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Avoid Nitrates and Nitrites in Food
April 1, 2013
Nitrates and nitrites are chemical compounds that cause a lot of consumer confusion.
Nitrates are a normal part of the diet, but excessive levels can cause problems, especially for kids who pound for pound take in more than adults do. They have been linked to diseases like leukemia, non-Hodgkin lymphoma, and ovarian, colon, rectal, bladder, stomach, esophageal, pancreatic, and thyroid cancer.
They’re found in our diets in several ways: as synthetic food preservatives and naturally occurring in fruits and vegetables like spinach and celery. Sodium nitrate and potassium nitrite are added to cured meat to preserve its color, prevent fats from going rancid, and stop bacteria from growing. They’re also found in drinking water thanks to nitrogen-based fertilizers as well as livestock waste.
Here’s where things get tricky: If nitrites are exposed to high heat during cooking, they can convert to nitrosamines, which are carcinogenic. And when nitrates are used as a food additive or consumed, they can convert into nitrites.
Scientists believe that these conversions may be responsible for the link they’ve discovered between nitrates and nitrites and the diseases listed above. Nitrate or nitrite exposure has also been known to cause pregnancy complications and infant health problems.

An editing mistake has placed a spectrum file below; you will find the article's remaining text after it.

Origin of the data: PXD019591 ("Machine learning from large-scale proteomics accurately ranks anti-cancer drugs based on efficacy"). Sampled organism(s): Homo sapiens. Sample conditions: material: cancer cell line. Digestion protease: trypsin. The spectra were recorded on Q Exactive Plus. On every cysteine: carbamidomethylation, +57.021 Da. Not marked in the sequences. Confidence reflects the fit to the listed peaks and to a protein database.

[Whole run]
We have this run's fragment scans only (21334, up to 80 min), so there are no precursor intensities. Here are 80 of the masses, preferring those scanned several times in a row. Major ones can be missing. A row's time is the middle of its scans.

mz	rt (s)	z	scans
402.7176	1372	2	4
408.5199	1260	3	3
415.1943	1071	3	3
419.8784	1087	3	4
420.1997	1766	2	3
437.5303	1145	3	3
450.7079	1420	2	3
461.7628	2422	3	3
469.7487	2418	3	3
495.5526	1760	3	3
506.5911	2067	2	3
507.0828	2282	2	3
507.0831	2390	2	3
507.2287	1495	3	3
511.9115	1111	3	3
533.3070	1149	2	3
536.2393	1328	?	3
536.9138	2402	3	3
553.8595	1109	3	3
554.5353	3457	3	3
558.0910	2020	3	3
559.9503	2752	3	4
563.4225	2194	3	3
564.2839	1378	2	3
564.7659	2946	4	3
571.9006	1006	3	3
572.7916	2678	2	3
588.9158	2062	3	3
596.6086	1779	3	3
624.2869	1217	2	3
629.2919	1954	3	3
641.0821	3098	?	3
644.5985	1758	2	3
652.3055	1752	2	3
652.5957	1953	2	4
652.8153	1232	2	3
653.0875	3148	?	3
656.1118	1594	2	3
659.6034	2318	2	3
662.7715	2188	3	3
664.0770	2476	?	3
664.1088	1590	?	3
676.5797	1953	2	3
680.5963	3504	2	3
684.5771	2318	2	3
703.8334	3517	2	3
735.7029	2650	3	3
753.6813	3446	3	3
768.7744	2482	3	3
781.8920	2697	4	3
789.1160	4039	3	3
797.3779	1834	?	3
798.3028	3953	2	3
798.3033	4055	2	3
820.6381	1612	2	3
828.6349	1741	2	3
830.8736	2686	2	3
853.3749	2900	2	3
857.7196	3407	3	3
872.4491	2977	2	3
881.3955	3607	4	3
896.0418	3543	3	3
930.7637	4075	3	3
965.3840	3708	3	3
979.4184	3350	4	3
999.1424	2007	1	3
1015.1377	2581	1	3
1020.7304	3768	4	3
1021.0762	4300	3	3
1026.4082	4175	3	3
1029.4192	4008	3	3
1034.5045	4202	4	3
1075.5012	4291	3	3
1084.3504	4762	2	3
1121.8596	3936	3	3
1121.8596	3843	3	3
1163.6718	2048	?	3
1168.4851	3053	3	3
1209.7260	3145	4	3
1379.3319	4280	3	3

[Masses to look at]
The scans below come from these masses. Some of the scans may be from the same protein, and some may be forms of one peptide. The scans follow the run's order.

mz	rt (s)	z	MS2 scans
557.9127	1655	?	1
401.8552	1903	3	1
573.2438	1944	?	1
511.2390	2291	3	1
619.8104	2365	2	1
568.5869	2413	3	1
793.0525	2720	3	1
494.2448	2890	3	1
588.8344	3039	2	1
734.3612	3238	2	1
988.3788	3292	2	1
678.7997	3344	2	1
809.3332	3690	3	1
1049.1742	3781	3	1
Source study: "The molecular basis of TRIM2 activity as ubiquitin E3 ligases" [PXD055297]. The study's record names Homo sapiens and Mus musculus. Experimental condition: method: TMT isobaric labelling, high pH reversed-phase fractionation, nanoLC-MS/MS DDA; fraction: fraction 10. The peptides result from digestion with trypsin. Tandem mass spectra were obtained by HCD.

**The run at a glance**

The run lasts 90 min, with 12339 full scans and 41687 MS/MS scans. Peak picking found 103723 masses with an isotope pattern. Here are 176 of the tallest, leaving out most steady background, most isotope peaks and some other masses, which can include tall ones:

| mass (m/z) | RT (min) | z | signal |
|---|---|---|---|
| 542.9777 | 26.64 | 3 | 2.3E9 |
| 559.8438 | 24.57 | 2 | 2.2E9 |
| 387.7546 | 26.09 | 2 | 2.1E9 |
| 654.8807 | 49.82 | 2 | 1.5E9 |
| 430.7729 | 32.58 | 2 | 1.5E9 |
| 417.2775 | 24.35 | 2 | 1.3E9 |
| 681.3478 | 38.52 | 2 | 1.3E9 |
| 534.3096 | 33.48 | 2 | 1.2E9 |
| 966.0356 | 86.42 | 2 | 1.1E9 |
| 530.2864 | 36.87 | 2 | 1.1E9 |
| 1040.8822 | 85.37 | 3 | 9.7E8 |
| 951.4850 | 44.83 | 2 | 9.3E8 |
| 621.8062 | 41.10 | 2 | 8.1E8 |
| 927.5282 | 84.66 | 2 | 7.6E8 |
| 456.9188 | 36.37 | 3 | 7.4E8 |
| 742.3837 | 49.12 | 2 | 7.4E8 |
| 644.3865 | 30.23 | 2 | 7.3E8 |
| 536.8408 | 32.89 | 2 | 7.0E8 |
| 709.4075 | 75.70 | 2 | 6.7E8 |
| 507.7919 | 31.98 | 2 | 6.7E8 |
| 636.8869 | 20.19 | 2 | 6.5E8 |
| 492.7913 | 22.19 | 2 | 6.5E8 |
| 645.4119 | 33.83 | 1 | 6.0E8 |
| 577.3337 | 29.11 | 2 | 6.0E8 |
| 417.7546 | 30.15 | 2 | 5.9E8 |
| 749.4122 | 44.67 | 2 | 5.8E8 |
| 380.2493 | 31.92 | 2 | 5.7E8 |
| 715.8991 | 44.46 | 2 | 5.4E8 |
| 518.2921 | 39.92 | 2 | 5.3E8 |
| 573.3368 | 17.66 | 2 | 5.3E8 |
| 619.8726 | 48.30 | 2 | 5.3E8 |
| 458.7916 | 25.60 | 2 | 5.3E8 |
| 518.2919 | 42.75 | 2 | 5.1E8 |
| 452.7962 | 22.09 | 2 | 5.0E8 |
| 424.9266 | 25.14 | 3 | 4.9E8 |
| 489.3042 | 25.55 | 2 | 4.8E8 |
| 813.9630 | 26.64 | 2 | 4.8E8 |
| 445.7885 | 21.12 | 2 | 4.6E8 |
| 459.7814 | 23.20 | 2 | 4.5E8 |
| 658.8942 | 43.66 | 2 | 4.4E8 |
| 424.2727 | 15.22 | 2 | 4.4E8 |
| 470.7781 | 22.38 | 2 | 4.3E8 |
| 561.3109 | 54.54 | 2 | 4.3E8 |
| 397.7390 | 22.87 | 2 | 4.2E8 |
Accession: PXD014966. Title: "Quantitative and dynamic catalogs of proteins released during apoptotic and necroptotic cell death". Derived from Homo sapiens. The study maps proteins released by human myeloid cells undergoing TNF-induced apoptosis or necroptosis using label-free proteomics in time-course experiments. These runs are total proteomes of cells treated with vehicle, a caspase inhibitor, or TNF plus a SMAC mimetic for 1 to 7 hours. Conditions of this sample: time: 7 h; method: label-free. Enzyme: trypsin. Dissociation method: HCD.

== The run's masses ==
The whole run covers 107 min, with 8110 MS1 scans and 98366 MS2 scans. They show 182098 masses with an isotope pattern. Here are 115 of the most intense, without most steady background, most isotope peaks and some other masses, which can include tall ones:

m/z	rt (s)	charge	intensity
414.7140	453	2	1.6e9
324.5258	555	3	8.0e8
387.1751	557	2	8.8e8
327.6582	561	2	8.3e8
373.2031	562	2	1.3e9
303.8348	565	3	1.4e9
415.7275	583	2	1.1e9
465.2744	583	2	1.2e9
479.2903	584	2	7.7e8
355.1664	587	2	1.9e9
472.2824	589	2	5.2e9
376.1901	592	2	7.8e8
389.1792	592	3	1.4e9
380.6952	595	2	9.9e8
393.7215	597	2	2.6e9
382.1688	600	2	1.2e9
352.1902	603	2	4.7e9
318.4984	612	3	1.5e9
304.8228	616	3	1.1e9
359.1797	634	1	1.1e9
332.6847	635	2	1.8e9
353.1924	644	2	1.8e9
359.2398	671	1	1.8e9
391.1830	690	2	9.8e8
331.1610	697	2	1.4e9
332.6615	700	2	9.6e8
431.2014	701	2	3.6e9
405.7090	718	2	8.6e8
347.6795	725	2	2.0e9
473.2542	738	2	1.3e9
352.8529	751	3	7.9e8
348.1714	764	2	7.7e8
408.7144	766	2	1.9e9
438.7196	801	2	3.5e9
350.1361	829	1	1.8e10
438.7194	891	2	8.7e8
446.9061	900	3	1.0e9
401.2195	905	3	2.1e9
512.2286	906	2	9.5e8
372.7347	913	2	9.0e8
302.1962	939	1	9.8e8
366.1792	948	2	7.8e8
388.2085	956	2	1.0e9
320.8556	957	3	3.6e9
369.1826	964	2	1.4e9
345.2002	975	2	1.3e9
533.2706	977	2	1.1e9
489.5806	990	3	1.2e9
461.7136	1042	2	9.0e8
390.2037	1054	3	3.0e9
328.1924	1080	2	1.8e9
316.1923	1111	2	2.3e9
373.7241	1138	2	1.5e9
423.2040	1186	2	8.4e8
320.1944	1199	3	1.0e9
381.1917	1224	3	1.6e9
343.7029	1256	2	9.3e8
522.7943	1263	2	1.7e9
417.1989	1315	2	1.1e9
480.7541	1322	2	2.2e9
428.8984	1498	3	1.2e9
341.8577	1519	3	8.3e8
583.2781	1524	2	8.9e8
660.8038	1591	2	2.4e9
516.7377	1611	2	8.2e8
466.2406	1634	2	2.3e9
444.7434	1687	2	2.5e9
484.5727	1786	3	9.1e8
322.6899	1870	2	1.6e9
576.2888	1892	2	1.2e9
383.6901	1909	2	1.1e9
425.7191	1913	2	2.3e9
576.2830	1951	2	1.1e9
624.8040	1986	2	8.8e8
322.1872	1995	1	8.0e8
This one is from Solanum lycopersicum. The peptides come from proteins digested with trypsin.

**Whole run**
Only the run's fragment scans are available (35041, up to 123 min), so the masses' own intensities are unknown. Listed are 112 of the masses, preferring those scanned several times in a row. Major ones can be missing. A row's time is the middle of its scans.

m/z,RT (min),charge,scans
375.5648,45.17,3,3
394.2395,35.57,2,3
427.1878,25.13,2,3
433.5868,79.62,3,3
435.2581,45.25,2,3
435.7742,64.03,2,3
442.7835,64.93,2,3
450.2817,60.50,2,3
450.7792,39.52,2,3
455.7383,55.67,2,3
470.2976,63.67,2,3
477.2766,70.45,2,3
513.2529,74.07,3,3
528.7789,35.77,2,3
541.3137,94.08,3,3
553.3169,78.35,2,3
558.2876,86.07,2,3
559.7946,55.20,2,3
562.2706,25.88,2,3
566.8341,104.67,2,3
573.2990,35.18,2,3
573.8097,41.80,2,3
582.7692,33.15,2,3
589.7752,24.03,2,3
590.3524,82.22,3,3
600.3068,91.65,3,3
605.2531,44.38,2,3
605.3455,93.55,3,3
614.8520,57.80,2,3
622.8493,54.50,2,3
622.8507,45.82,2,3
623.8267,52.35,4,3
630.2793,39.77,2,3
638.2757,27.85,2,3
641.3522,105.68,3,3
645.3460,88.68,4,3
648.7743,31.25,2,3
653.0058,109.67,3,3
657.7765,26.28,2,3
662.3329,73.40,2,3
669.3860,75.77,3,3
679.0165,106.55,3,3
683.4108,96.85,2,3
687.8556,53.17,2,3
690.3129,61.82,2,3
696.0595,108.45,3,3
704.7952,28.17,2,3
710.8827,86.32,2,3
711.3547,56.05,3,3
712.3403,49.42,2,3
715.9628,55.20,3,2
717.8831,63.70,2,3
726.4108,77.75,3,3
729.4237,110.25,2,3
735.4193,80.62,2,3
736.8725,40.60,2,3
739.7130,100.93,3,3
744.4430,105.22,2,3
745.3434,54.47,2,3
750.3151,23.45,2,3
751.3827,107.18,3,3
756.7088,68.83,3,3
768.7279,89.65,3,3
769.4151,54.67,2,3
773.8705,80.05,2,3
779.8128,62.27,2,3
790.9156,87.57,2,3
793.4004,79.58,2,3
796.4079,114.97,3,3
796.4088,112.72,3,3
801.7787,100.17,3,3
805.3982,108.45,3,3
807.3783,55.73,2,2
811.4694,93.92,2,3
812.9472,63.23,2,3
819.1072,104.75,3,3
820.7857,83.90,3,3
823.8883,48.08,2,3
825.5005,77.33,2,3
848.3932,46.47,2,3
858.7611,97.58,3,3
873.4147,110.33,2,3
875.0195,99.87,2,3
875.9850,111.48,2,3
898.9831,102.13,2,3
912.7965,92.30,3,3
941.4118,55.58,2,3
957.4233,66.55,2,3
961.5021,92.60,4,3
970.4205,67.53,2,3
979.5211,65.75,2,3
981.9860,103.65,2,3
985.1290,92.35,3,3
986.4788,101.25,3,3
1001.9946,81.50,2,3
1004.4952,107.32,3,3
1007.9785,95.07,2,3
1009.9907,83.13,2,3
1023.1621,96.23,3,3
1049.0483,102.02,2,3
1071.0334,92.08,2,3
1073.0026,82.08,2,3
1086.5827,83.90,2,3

Before you give up celery for good, keep in mind that there’s a difference between eating nitrates added to foods as preservatives and consuming them via produce. Nitrates that occur naturally are found alongside compounds like vitamin C that inhibit their conversion into nitrosamines in the body. When we eat nitrates and nitrites in foods artificially treated with them, we may not be getting these complementary nutrients and their preventative effects.
Here’s how to keep nitrates and nitrites off your plate:
1. Minimize consumption of processed foods and cured meat products like hot dogs, sausage, and cold cuts. Check labels carefully though—these compounds are also found in other products that contain processed meat and even some meat-free products.
2. Don’t be fooled by “uncured” or nitrate-free brands. These products typically contain high amounts of nitrates obtained from ingredients like celery juice, which means they could contain as much as if not more than their traditional counterparts.
3. Eat organic foods. They’re not grown with synthetic nitrogen fertilizers, which can boost a crop’s nitrate content significantly.
4. If you live in an agricultural region, consider treating your water with a home water distiller, a reverse osmosis filter, or an ion exchange filter to remove any fertilizer nitrates that have accumulated in the groundwater.
5. Eat a diet high in antioxidants. Certain vitamins, like vitamin C, can reduce the conversion of nitrates.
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